The wrinkle reducer, Botox is approved by the FDA for very narrow uses only. But Allergan, its manufacturer, has promoted it to doctors all over the country for other uses, including muscle spasms. A doctor’s use of a drug for a purpose not approved by the FDA is often referred to as an “off-label” use. When a doctor used Botox “off-label” to treat Virginian Douglas Ray for hand tremors, it quickly led to brain damage. According to his wife, he now requires round-the-clock care and speaks very few words.
Botox is a purified form of the poison botulinum and is given as an injection. The drug is approved to treat “muscle stiffness” in the fingers and arms, “upper limb” spasticity, and chronic migraine headaches. Botox can migrate outside the injected muscles and cause side effects including botulism and severe autoimmune reactions with resulting brain damage.
Ray claimed Allergan did not properly warn his doctor about the risks of using the drug. A jury agreed, ordering Allergan Inc. to pay to Ray $12 million in compensatory damages and $200 million in punitive damages. This award by the U.S. District Court jury in Richmond, Va., was the largest penalty ever in a Botox injury case.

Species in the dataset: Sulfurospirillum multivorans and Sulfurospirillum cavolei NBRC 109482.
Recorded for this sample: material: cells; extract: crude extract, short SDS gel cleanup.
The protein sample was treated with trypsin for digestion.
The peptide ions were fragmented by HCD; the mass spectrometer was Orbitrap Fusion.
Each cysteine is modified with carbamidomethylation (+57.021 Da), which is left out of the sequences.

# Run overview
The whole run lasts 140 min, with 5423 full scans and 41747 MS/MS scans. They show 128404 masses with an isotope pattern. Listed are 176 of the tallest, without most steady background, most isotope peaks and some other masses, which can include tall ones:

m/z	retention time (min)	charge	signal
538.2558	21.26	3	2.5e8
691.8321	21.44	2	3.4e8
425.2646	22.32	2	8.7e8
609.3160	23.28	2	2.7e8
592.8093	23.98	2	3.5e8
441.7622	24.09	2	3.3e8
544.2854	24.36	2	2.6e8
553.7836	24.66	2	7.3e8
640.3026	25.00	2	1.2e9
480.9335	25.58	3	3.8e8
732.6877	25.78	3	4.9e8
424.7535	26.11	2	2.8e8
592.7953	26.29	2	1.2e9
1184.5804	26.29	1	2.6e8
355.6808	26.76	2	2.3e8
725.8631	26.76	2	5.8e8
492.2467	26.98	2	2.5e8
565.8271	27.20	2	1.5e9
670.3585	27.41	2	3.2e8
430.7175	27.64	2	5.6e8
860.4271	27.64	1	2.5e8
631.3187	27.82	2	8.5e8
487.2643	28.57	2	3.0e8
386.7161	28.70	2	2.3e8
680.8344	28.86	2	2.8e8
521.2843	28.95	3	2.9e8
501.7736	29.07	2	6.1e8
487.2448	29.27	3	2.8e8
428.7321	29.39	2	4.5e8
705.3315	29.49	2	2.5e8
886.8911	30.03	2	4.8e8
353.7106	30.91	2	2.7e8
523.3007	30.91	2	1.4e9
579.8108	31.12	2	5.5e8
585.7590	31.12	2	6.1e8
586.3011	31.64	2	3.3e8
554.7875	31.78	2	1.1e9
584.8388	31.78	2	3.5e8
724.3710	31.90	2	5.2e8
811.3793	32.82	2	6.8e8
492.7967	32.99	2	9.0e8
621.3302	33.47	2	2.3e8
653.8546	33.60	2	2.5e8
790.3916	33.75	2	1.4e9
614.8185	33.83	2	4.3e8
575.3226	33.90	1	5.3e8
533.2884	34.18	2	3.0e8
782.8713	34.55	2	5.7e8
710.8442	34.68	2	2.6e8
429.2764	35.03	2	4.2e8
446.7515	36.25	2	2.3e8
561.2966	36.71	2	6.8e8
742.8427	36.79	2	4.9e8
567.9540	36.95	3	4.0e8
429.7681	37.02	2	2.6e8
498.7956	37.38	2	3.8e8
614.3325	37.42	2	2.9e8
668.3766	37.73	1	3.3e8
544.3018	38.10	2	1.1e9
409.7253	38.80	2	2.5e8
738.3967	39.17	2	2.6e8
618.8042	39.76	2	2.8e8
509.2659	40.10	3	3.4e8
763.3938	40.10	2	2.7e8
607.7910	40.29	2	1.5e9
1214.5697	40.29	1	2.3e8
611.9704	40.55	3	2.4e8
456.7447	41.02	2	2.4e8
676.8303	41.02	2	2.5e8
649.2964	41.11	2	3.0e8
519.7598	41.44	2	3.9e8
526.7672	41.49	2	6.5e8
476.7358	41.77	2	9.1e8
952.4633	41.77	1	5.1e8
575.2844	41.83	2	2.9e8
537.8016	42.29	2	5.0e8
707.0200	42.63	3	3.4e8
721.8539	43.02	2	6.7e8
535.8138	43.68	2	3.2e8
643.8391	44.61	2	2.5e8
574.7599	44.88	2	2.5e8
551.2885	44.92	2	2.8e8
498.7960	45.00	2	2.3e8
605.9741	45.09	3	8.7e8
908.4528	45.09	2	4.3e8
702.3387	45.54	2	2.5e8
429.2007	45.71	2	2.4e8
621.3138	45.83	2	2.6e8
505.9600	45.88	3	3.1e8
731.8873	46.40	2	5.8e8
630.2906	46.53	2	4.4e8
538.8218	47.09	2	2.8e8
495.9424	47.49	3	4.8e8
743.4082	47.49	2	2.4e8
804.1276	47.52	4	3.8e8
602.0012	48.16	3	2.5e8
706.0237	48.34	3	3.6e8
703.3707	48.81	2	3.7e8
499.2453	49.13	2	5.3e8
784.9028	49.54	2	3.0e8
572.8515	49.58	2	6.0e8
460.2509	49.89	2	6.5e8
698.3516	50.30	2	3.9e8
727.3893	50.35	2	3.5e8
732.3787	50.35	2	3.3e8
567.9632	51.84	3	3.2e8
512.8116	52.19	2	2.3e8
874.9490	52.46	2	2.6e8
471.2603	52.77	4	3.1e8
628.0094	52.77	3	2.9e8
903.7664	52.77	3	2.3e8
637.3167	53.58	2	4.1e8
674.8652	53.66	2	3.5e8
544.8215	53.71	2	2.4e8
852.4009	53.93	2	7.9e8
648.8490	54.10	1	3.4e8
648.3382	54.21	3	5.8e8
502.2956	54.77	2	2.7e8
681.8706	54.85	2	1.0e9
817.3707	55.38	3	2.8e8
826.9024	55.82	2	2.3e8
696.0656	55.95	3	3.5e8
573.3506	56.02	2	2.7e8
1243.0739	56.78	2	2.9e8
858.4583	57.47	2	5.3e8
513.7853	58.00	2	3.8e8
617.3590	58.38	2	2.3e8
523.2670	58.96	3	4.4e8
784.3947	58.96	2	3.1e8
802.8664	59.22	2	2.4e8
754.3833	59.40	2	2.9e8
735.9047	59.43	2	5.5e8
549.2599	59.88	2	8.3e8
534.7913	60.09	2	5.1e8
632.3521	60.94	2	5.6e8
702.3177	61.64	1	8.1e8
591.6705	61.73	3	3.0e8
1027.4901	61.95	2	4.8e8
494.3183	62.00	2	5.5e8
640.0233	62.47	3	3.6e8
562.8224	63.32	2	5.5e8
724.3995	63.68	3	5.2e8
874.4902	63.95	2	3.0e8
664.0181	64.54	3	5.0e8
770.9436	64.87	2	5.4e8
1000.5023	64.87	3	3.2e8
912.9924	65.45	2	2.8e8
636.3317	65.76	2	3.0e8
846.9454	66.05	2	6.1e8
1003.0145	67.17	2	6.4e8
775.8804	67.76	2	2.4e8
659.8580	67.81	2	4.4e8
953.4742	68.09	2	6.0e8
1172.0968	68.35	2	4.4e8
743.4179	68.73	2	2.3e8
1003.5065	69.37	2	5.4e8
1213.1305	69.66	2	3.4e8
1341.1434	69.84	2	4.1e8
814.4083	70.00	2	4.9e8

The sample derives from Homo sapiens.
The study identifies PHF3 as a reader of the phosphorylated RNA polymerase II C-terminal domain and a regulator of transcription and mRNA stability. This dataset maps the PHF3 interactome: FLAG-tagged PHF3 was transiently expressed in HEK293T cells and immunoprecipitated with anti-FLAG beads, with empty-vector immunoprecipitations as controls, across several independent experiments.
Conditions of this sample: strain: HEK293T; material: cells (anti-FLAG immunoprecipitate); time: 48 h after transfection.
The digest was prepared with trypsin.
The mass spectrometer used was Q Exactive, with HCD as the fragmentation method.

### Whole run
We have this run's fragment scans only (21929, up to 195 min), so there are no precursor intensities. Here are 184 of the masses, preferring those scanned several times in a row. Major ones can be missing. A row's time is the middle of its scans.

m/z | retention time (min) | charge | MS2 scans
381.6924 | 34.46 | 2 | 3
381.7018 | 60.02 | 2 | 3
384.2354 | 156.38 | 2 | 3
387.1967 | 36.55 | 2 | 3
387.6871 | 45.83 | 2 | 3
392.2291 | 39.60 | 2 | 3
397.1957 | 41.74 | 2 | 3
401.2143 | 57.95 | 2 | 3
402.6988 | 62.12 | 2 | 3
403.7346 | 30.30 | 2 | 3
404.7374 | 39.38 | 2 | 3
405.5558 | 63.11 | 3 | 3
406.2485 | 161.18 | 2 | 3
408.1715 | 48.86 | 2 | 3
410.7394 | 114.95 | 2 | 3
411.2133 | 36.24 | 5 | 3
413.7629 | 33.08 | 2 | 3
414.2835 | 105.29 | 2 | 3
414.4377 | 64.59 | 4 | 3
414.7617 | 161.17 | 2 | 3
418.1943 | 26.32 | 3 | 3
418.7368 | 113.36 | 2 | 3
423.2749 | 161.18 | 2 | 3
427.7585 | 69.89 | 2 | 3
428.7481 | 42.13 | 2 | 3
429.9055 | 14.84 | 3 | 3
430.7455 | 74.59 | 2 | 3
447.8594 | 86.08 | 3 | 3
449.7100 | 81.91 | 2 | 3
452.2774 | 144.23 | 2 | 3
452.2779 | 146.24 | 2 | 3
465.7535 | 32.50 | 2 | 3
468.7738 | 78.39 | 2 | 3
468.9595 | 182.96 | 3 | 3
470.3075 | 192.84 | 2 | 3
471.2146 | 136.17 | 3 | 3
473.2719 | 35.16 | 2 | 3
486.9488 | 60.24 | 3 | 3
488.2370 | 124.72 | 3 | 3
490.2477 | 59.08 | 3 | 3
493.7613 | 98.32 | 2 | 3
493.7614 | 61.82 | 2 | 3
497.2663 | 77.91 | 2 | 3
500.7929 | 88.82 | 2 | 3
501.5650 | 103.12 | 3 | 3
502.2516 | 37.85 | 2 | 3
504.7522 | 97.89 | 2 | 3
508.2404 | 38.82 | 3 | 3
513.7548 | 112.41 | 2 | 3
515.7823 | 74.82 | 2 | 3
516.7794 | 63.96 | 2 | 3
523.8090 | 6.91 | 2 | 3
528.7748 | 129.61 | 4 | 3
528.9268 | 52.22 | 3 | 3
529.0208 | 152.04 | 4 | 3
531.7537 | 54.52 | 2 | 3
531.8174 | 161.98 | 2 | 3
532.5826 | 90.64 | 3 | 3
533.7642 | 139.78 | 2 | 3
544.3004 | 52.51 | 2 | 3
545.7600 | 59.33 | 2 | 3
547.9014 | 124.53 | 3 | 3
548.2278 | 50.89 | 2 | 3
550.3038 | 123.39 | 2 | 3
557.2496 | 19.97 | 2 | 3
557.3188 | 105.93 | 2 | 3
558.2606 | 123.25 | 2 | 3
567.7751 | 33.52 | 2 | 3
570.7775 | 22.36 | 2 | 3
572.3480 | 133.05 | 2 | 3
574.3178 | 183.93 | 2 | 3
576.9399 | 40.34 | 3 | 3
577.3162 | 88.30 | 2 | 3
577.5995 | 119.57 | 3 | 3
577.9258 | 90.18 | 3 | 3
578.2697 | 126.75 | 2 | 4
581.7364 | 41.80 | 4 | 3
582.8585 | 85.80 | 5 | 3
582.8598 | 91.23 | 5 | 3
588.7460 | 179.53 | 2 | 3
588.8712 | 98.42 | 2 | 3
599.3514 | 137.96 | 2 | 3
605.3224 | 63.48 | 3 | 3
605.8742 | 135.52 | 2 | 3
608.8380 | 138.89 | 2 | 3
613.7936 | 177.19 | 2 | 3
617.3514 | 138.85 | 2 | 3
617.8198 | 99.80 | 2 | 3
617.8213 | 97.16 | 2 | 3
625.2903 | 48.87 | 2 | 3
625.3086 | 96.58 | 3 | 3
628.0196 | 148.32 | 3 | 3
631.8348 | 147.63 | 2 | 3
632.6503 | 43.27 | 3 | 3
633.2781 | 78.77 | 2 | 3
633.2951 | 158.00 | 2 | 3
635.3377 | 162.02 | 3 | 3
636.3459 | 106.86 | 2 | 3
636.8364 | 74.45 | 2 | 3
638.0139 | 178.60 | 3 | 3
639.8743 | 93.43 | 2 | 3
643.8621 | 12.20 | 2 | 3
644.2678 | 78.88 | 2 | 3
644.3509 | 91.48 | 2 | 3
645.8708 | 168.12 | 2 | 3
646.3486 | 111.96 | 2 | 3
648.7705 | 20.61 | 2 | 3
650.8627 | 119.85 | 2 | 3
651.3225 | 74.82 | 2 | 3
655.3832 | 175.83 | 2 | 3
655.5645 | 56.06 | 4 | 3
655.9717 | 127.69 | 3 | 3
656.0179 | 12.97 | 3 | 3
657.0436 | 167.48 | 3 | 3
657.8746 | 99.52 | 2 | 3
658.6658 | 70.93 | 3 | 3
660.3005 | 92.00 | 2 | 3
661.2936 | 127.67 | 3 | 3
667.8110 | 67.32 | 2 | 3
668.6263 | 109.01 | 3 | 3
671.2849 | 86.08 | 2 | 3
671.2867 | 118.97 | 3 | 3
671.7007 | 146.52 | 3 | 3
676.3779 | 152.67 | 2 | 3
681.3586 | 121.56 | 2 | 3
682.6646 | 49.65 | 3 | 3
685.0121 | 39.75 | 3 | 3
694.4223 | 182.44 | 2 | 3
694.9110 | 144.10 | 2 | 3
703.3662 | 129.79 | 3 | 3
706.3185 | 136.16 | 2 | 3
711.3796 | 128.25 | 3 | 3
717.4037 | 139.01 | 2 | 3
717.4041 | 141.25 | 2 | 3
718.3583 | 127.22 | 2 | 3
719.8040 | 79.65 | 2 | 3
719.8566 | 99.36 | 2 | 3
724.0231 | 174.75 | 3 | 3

Botox is Allergan’s top-selling drug, with $1.42 billion in sales last year, or 29 percent of the drug maker’s revenue, according to data collected by Bloomberg.
This is not the first time the Botox manufacturer has had to pay penalties. In September of 2010, the federal government ordered Allergan to pay $600 million to settle civil and criminal allegations against the drug manufacturer for illegally marketing Botox for other uses. Allergan has also been accused of paying kickbacks to doctors and enticing them with all expense paid weekends to learn about off-label usage.